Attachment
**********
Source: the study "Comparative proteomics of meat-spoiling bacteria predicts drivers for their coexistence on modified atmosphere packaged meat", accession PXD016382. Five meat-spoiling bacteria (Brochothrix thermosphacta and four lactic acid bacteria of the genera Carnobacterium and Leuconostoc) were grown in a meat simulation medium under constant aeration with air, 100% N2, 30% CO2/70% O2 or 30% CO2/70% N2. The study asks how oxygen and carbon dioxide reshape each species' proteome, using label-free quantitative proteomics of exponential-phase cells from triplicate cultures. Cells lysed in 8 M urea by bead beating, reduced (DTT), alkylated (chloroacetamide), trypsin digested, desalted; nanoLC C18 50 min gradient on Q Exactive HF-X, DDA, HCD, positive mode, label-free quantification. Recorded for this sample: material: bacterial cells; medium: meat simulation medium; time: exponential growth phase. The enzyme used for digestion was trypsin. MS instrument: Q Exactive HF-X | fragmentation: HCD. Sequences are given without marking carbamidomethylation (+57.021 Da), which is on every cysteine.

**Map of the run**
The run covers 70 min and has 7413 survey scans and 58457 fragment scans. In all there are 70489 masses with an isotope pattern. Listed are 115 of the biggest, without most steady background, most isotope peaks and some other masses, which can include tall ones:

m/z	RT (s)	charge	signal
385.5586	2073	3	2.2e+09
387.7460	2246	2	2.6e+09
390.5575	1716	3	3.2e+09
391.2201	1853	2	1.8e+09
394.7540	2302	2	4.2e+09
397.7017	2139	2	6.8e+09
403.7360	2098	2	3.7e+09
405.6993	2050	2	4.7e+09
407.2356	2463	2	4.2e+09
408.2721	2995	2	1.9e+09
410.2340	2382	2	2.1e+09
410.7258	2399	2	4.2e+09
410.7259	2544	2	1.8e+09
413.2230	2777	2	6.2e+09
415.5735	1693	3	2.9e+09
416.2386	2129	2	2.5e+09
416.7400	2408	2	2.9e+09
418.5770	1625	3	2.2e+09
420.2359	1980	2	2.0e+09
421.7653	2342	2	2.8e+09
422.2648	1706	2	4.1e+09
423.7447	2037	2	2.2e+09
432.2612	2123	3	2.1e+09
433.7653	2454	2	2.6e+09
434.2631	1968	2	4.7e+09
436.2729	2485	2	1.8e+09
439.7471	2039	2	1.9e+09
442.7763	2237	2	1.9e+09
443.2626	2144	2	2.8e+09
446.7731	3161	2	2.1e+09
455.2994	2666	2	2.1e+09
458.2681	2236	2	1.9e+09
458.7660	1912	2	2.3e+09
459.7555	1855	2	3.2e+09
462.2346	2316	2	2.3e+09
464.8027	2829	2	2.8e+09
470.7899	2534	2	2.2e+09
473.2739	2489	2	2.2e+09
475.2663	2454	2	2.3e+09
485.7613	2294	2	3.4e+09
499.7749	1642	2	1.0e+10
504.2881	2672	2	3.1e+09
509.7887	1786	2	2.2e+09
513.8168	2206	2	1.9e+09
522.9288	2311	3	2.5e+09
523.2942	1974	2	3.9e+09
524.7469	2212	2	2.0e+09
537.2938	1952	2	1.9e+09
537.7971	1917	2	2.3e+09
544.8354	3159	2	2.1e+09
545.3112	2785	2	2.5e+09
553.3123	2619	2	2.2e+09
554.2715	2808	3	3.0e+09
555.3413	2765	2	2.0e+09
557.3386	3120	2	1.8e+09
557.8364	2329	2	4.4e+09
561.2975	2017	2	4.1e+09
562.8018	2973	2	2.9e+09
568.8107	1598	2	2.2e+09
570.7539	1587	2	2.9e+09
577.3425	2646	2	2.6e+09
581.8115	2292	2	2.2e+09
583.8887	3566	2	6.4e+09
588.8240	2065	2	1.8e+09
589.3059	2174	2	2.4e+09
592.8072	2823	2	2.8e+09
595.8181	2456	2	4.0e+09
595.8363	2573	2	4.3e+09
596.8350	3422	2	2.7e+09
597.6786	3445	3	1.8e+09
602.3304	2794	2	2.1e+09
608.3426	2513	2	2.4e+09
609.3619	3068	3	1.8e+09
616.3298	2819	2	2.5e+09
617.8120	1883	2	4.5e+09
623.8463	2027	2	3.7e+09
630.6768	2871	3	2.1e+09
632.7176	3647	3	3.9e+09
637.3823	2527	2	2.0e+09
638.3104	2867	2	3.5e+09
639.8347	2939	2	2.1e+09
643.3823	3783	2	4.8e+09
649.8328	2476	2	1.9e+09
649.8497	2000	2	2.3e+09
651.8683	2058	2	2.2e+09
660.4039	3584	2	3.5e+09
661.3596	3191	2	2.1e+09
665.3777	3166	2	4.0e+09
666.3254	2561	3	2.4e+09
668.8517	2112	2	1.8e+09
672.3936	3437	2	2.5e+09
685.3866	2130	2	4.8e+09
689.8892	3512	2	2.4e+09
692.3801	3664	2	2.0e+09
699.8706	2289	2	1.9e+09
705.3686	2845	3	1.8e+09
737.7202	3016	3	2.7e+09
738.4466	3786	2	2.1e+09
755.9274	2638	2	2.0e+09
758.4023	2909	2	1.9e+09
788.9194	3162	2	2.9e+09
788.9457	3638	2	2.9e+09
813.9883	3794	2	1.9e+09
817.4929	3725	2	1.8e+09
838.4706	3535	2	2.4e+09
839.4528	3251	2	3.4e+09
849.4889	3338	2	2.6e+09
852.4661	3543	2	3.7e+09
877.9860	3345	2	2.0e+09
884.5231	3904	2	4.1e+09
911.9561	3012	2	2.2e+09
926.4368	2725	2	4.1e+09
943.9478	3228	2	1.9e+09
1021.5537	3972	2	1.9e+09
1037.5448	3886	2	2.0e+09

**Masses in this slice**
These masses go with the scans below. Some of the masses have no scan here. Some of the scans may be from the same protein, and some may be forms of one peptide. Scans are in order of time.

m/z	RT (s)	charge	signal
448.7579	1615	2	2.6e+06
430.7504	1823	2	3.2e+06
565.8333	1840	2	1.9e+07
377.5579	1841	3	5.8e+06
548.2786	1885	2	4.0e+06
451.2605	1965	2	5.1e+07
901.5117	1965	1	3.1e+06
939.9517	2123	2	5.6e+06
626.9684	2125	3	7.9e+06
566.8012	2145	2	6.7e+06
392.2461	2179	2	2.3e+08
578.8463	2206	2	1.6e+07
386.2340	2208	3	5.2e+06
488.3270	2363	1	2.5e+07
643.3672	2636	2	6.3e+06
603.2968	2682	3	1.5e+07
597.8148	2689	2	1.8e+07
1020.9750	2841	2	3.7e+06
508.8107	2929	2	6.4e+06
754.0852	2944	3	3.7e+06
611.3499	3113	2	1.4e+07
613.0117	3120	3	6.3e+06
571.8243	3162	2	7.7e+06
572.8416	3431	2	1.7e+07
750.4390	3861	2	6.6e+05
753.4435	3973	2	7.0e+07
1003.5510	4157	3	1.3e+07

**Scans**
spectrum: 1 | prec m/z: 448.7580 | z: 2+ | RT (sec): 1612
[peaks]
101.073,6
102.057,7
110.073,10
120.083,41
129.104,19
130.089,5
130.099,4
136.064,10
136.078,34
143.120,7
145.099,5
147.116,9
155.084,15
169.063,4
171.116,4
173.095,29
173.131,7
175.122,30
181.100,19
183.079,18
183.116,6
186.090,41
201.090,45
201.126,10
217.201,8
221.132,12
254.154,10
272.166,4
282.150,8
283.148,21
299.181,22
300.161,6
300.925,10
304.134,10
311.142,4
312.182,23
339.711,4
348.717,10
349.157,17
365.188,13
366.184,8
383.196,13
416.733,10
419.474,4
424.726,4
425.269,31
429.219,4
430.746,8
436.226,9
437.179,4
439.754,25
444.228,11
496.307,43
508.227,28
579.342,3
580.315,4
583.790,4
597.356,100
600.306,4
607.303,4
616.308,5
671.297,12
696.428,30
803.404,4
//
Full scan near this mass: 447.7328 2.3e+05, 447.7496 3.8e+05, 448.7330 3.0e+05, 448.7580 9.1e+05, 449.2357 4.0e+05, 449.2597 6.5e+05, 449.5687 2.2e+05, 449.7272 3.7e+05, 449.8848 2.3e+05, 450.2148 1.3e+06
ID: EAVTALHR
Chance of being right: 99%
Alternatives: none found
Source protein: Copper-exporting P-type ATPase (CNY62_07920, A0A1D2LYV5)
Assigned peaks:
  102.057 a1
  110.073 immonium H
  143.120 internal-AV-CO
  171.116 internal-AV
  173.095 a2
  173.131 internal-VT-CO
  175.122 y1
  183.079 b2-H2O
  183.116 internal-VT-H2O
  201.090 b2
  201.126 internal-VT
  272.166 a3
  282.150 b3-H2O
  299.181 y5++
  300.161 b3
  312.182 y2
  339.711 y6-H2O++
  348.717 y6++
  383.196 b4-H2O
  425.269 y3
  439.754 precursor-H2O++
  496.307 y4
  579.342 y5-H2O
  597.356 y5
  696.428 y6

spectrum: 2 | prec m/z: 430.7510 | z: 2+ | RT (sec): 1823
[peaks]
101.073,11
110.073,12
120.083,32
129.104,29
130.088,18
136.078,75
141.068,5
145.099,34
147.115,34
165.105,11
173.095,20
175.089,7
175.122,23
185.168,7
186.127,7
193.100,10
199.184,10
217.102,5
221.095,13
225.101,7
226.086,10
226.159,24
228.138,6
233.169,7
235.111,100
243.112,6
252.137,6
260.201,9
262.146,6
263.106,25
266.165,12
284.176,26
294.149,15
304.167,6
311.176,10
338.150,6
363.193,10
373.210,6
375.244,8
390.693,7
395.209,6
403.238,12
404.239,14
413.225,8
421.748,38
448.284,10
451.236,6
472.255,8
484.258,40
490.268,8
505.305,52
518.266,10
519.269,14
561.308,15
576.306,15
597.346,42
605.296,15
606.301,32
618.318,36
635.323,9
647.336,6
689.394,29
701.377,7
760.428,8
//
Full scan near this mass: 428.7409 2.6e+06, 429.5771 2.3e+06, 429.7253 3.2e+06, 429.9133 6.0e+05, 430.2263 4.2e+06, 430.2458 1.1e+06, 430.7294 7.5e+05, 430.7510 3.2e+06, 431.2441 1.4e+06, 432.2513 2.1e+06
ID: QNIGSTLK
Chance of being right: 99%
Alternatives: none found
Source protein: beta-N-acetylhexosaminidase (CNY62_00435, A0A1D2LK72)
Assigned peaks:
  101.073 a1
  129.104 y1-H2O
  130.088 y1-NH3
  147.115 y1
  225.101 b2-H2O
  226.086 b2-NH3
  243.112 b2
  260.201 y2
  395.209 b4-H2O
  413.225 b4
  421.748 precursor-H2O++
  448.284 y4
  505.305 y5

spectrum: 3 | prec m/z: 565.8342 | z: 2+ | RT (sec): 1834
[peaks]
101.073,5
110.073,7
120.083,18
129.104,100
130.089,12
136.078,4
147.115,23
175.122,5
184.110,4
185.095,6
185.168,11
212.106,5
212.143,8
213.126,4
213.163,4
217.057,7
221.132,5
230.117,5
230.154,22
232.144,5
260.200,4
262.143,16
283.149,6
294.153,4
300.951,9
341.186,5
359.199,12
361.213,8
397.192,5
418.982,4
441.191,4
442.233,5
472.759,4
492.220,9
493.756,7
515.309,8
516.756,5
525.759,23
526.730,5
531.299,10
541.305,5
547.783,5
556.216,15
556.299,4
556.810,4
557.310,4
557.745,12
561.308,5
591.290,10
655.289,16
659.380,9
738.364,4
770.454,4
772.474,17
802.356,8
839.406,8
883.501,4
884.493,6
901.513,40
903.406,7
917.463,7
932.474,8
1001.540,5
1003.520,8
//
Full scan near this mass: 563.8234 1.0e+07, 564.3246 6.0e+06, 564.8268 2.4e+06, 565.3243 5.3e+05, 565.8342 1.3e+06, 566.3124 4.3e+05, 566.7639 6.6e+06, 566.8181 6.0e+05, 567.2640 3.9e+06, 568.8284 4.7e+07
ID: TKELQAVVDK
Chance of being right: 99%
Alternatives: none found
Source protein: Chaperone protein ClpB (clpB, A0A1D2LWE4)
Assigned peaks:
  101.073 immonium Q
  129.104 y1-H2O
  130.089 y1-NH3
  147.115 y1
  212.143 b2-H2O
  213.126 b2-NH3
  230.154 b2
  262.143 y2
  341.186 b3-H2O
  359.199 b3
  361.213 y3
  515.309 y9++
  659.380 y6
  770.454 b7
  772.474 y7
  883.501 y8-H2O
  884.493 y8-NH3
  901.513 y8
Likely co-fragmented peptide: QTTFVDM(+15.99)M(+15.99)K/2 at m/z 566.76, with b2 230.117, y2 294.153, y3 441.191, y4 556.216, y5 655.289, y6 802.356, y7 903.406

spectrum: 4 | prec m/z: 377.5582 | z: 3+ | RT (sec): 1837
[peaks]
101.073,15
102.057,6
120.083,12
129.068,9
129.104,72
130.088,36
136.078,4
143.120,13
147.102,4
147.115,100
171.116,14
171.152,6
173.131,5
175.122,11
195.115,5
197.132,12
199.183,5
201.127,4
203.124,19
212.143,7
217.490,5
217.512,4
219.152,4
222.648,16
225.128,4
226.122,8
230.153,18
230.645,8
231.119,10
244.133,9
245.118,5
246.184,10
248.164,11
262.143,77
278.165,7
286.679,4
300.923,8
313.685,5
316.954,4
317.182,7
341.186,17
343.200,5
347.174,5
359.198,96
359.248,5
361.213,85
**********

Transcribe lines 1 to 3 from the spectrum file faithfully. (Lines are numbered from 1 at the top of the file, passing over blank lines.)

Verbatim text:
Source: the study "Comparative proteomics of meat-spoiling bacteria predicts drivers for their coexistence on modified atmosphere packaged meat", accession PXD016382. Five meat-spoiling bacteria (Brochothrix thermosphacta and four lactic acid bacteria of the genera Carnobacterium and Leuconostoc) were grown in a meat simulation medium under constant aeration with air, 100% N2, 30% CO2/70% O2 or 30% CO2/70% N2. The study asks how oxygen and carbon dioxide reshape each species' proteome, using label-free quantitative proteomics of exponential-phase cells from triplicate cultures. Cells lysed in 8 M urea by bead beating, reduced (DTT), alkylated (chloroacetamide), trypsin digested, desalted; nanoLC C18 50 min gradient on Q Exactive HF-X, DDA, HCD, positive mode, label-free quantification. Recorded for this sample: material: bacterial cells; medium: meat simulation medium; time: exponential growth phase. The enzyme used for digestion was trypsin. MS instrument: Q Exactive HF-X | fragmentation: HCD. Sequences are given without marking carbamidomethylation (+57.021 Da), which is on every cysteine.

**Map of the run**
The run covers 70 min and has 7413 survey scans and 58457 fragment scans. In all there are 70489 masses with an isotope pattern. Listed are 115 of the biggest, without most steady background, most isotope peaks and some other masses, which can include tall ones: